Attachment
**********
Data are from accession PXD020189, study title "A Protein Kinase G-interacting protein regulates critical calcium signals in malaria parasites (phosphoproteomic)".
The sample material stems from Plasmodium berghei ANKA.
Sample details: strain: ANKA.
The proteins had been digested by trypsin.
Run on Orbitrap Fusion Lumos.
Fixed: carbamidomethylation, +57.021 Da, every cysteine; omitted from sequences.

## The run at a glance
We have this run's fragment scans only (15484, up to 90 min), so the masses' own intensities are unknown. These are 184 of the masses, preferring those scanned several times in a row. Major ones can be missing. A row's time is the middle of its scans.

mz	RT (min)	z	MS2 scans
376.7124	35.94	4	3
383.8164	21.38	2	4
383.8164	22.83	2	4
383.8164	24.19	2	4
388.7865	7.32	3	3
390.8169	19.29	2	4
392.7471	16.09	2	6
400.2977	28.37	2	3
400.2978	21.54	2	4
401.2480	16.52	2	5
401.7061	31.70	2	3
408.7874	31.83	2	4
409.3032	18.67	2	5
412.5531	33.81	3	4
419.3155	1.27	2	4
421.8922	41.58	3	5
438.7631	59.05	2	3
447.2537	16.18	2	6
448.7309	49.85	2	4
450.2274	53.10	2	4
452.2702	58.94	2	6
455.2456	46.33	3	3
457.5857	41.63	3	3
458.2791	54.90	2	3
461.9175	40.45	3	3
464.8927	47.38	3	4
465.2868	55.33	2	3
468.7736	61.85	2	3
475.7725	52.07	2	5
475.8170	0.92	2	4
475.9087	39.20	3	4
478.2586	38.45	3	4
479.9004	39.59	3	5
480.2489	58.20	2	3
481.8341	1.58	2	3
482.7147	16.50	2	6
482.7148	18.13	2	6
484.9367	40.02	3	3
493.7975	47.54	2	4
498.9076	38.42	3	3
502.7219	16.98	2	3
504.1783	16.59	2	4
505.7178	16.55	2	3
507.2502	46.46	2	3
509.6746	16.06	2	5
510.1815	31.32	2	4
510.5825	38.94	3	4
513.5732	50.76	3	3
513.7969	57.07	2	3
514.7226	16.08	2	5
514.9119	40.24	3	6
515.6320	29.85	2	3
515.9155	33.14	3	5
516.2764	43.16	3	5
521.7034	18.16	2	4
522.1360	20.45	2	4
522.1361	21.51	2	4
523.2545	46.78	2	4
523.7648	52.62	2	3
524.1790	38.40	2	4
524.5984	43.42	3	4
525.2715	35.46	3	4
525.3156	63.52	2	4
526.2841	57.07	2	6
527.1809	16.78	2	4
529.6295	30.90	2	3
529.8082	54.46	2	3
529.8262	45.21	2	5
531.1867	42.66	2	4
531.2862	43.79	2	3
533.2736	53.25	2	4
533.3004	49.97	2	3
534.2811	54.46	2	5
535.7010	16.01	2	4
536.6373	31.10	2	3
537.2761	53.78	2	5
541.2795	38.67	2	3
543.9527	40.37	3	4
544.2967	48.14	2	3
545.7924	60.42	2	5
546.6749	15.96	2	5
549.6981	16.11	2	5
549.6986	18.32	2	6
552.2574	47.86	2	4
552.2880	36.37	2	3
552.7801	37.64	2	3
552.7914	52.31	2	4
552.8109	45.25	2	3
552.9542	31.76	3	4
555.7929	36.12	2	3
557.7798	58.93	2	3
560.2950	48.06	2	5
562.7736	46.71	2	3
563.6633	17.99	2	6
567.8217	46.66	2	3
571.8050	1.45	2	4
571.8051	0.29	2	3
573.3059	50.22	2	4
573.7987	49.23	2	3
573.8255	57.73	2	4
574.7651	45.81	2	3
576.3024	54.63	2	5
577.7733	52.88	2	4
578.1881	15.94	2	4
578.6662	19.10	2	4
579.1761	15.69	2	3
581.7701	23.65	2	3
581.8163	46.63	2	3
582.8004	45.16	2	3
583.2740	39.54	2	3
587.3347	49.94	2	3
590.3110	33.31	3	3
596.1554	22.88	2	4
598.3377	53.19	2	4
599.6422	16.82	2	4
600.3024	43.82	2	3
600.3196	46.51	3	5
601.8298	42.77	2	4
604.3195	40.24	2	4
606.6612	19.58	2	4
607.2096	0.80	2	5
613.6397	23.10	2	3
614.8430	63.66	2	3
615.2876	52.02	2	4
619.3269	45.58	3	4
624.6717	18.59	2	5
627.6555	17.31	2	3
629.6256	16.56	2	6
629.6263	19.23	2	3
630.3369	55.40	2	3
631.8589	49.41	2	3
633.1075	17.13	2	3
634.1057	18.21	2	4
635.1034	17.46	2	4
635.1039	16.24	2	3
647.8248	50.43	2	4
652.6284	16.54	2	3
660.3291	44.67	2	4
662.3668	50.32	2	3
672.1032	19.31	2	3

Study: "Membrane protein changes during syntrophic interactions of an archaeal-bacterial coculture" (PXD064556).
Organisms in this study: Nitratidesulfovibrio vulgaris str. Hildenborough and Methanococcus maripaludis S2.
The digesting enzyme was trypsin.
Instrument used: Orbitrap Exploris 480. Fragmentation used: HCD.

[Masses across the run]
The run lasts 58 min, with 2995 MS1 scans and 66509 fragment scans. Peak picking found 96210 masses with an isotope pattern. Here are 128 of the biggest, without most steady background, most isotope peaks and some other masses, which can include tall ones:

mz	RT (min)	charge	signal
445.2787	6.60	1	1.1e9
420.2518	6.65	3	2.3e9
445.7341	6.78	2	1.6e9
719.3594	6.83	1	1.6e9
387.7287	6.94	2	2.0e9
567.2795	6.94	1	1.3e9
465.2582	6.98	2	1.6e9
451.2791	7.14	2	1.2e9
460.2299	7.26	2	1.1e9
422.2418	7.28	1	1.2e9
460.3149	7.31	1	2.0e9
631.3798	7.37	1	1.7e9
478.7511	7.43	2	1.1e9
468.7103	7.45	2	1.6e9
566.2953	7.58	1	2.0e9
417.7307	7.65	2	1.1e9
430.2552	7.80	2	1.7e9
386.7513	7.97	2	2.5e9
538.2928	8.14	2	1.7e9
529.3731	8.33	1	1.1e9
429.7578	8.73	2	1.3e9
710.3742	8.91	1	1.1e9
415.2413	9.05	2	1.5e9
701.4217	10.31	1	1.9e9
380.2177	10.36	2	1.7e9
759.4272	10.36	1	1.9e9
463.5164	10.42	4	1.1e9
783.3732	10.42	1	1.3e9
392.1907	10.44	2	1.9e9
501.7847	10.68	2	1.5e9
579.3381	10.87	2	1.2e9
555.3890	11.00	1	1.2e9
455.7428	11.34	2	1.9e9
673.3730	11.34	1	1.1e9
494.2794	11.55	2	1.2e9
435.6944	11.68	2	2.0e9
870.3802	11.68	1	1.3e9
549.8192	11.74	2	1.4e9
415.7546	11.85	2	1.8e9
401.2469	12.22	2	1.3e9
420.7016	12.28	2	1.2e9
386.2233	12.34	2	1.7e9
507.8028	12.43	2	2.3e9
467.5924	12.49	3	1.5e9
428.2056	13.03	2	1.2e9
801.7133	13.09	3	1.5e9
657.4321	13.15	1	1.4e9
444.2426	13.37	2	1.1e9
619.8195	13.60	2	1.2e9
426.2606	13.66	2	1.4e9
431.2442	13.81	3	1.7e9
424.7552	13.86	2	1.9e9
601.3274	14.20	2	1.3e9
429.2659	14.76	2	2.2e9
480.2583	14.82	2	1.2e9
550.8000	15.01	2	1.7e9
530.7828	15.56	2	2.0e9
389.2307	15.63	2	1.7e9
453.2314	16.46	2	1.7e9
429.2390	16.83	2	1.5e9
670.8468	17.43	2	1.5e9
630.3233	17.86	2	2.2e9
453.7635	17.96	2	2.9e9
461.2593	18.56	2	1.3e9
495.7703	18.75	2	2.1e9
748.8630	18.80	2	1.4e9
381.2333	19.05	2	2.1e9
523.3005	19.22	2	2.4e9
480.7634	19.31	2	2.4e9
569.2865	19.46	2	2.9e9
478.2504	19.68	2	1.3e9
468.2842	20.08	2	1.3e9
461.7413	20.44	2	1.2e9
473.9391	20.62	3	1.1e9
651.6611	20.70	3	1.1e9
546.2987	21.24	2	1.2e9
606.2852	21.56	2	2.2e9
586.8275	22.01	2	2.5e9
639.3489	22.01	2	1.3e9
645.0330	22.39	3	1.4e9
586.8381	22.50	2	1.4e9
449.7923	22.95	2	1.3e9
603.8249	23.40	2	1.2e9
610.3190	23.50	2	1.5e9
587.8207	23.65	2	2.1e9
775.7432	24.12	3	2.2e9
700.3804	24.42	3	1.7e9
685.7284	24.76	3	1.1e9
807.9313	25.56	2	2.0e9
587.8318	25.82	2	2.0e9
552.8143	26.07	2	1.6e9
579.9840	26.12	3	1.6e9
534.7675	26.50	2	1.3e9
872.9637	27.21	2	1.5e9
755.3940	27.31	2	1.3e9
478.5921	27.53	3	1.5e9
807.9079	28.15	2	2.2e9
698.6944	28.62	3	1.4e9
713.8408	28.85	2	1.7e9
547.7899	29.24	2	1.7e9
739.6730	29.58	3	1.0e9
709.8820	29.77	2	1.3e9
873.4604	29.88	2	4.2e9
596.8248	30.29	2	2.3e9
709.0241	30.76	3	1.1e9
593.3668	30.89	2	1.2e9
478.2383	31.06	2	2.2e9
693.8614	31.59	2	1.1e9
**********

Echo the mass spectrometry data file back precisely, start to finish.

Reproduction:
Data are from accession PXD020189, study title "A Protein Kinase G-interacting protein regulates critical calcium signals in malaria parasites (phosphoproteomic)".
The sample material stems from Plasmodium berghei ANKA.
Sample details: strain: ANKA.
The proteins had been digested by trypsin.
Run on Orbitrap Fusion Lumos.
Fixed: carbamidomethylation, +57.021 Da, every cysteine; omitted from sequences.

## The run at a glance
We have this run's fragment scans only (15484, up to 90 min), so the masses' own intensities are unknown. These are 184 of the masses, preferring those scanned several times in a row. Major ones can be missing. A row's time is the middle of its scans.

mz	RT (min)	z	MS2 scans
376.7124	35.94	4	3
383.8164	21.38	2	4
383.8164	22.83	2	4
383.8164	24.19	2	4
388.7865	7.32	3	3
390.8169	19.29	2	4
392.7471	16.09	2	6
400.2977	28.37	2	3
400.2978	21.54	2	4
401.2480	16.52	2	5
401.7061	31.70	2	3
408.7874	31.83	2	4
409.3032	18.67	2	5
412.5531	33.81	3	4
419.3155	1.27	2	4
421.8922	41.58	3	5
438.7631	59.05	2	3
447.2537	16.18	2	6
448.7309	49.85	2	4
450.2274	53.10	2	4
452.2702	58.94	2	6
455.2456	46.33	3	3
457.5857	41.63	3	3
458.2791	54.90	2	3
461.9175	40.45	3	3
464.8927	47.38	3	4
465.2868	55.33	2	3
468.7736	61.85	2	3
475.7725	52.07	2	5
475.8170	0.92	2	4
475.9087	39.20	3	4
478.2586	38.45	3	4
479.9004	39.59	3	5
480.2489	58.20	2	3
481.8341	1.58	2	3
482.7147	16.50	2	6
482.7148	18.13	2	6
484.9367	40.02	3	3
493.7975	47.54	2	4
498.9076	38.42	3	3
502.7219	16.98	2	3
504.1783	16.59	2	4
505.7178	16.55	2	3
507.2502	46.46	2	3
509.6746	16.06	2	5
510.1815	31.32	2	4
510.5825	38.94	3	4
513.5732	50.76	3	3
513.7969	57.07	2	3
514.7226	16.08	2	5
514.9119	40.24	3	6
515.6320	29.85	2	3
515.9155	33.14	3	5
516.2764	43.16	3	5
521.7034	18.16	2	4
522.1360	20.45	2	4
522.1361	21.51	2	4
523.2545	46.78	2	4
523.7648	52.62	2	3
524.1790	38.40	2	4
524.5984	43.42	3	4
525.2715	35.46	3	4
525.3156	63.52	2	4
526.2841	57.07	2	6
527.1809	16.78	2	4
529.6295	30.90	2	3
529.8082	54.46	2	3
529.8262	45.21	2	5
531.1867	42.66	2	4
531.2862	43.79	2	3
533.2736	53.25	2	4
533.3004	49.97	2	3
534.2811	54.46	2	5
535.7010	16.01	2	4
536.6373	31.10	2	3
537.2761	53.78	2	5
541.2795	38.67	2	3
543.9527	40.37	3	4
544.2967	48.14	2	3
545.7924	60.42	2	5
546.6749	15.96	2	5
549.6981	16.11	2	5
549.6986	18.32	2	6
552.2574	47.86	2	4
552.2880	36.37	2	3
552.7801	37.64	2	3
552.7914	52.31	2	4
552.8109	45.25	2	3
552.9542	31.76	3	4
555.7929	36.12	2	3
557.7798	58.93	2	3
560.2950	48.06	2	5
562.7736	46.71	2	3
563.6633	17.99	2	6
567.8217	46.66	2	3
571.8050	1.45	2	4
571.8051	0.29	2	3
573.3059	50.22	2	4
573.7987	49.23	2	3
573.8255	57.73	2	4
574.7651	45.81	2	3
576.3024	54.63	2	5
577.7733	52.88	2	4
578.1881	15.94	2	4
578.6662	19.10	2	4
579.1761	15.69	2	3
581.7701	23.65	2	3
581.8163	46.63	2	3
582.8004	45.16	2	3
583.2740	39.54	2	3
587.3347	49.94	2	3
590.3110	33.31	3	3
596.1554	22.88	2	4
598.3377	53.19	2	4
599.6422	16.82	2	4
600.3024	43.82	2	3
600.3196	46.51	3	5
601.8298	42.77	2	4
604.3195	40.24	2	4
606.6612	19.58	2	4
607.2096	0.80	2	5
613.6397	23.10	2	3
614.8430	63.66	2	3
615.2876	52.02	2	4
619.3269	45.58	3	4
624.6717	18.59	2	5
627.6555	17.31	2	3
629.6256	16.56	2	6
629.6263	19.23	2	3
630.3369	55.40	2	3
631.8589	49.41	2	3
633.1075	17.13	2	3
634.1057	18.21	2	4
635.1034	17.46	2	4
635.1039	16.24	2	3
647.8248	50.43	2	4
652.6284	16.54	2	3
660.3291	44.67	2	4
662.3668	50.32	2	3
672.1032	19.31	2	3

Study: "Membrane protein changes during syntrophic interactions of an archaeal-bacterial coculture" (PXD064556).
Organisms in this study: Nitratidesulfovibrio vulgaris str. Hildenborough and Methanococcus maripaludis S2.
The digesting enzyme was trypsin.
Instrument used: Orbitrap Exploris 480. Fragmentation used: HCD.

[Masses across the run]
The run lasts 58 min, with 2995 MS1 scans and 66509 fragment scans. Peak picking found 96210 masses with an isotope pattern. Here are 128 of the biggest, without most steady background, most isotope peaks and some other masses, which can include tall ones:

mz	RT (min)	charge	signal
445.2787	6.60	1	1.1e9
420.2518	6.65	3	2.3e9
445.7341	6.78	2	1.6e9
719.3594	6.83	1	1.6e9
387.7287	6.94	2	2.0e9
567.2795	6.94	1	1.3e9
465.2582	6.98	2	1.6e9
451.2791	7.14	2	1.2e9
460.2299	7.26	2	1.1e9
422.2418	7.28	1	1.2e9
460.3149	7.31	1	2.0e9
631.3798	7.37	1	1.7e9
478.7511	7.43	2	1.1e9
468.7103	7.45	2	1.6e9
566.2953	7.58	1	2.0e9
417.7307	7.65	2	1.1e9
430.2552	7.80	2	1.7e9
386.7513	7.97	2	2.5e9
538.2928	8.14	2	1.7e9
529.3731	8.33	1	1.1e9
429.7578	8.73	2	1.3e9
710.3742	8.91	1	1.1e9
415.2413	9.05	2	1.5e9
701.4217	10.31	1	1.9e9
380.2177	10.36	2	1.7e9
759.4272	10.36	1	1.9e9
463.5164	10.42	4	1.1e9
783.3732	10.42	1	1.3e9
392.1907	10.44	2	1.9e9
501.7847	10.68	2	1.5e9
579.3381	10.87	2	1.2e9
555.3890	11.00	1	1.2e9
455.7428	11.34	2	1.9e9
673.3730	11.34	1	1.1e9
494.2794	11.55	2	1.2e9
435.6944	11.68	2	2.0e9
870.3802	11.68	1	1.3e9
549.8192	11.74	2	1.4e9
415.7546	11.85	2	1.8e9
401.2469	12.22	2	1.3e9
420.7016	12.28	2	1.2e9
386.2233	12.34	2	1.7e9
507.8028	12.43	2	2.3e9
467.5924	12.49	3	1.5e9
428.2056	13.03	2	1.2e9
801.7133	13.09	3	1.5e9
657.4321	13.15	1	1.4e9
444.2426	13.37	2	1.1e9
619.8195	13.60	2	1.2e9
426.2606	13.66	2	1.4e9
431.2442	13.81	3	1.7e9
424.7552	13.86	2	1.9e9
601.3274	14.20	2	1.3e9
429.2659	14.76	2	2.2e9
480.2583	14.82	2	1.2e9
550.8000	15.01	2	1.7e9
530.7828	15.56	2	2.0e9
389.2307	15.63	2	1.7e9
453.2314	16.46	2	1.7e9
429.2390	16.83	2	1.5e9
670.8468	17.43	2	1.5e9
630.3233	17.86	2	2.2e9
453.7635	17.96	2	2.9e9
461.2593	18.56	2	1.3e9
495.7703	18.75	2	2.1e9
748.8630	18.80	2	1.4e9
381.2333	19.05	2	2.1e9
523.3005	19.22	2	2.4e9
480.7634	19.31	2	2.4e9
569.2865	19.46	2	2.9e9
478.2504	19.68	2	1.3e9
468.2842	20.08	2	1.3e9
461.7413	20.44	2	1.2e9
473.9391	20.62	3	1.1e9
651.6611	20.70	3	1.1e9
546.2987	21.24	2	1.2e9
606.2852	21.56	2	2.2e9
586.8275	22.01	2	2.5e9
639.3489	22.01	2	1.3e9
645.0330	22.39	3	1.4e9
586.8381	22.50	2	1.4e9
449.7923	22.95	2	1.3e9
603.8249	23.40	2	1.2e9
610.3190	23.50	2	1.5e9
587.8207	23.65	2	2.1e9
775.7432	24.12	3	2.2e9
700.3804	24.42	3	1.7e9
685.7284	24.76	3	1.1e9
807.9313	25.56	2	2.0e9
587.8318	25.82	2	2.0e9
552.8143	26.07	2	1.6e9
579.9840	26.12	3	1.6e9
534.7675	26.50	2	1.3e9
872.9637	27.21	2	1.5e9
755.3940	27.31	2	1.3e9
478.5921	27.53	3	1.5e9
807.9079	28.15	2	2.2e9
698.6944	28.62	3	1.4e9
713.8408	28.85	2	1.7e9
547.7899	29.24	2	1.7e9
739.6730	29.58	3	1.0e9
709.8820	29.77	2	1.3e9
873.4604	29.88	2	4.2e9
596.8248	30.29	2	2.3e9
709.0241	30.76	3	1.1e9
593.3668	30.89	2	1.2e9
478.2383	31.06	2	2.2e9
693.8614	31.59	2	1.1e9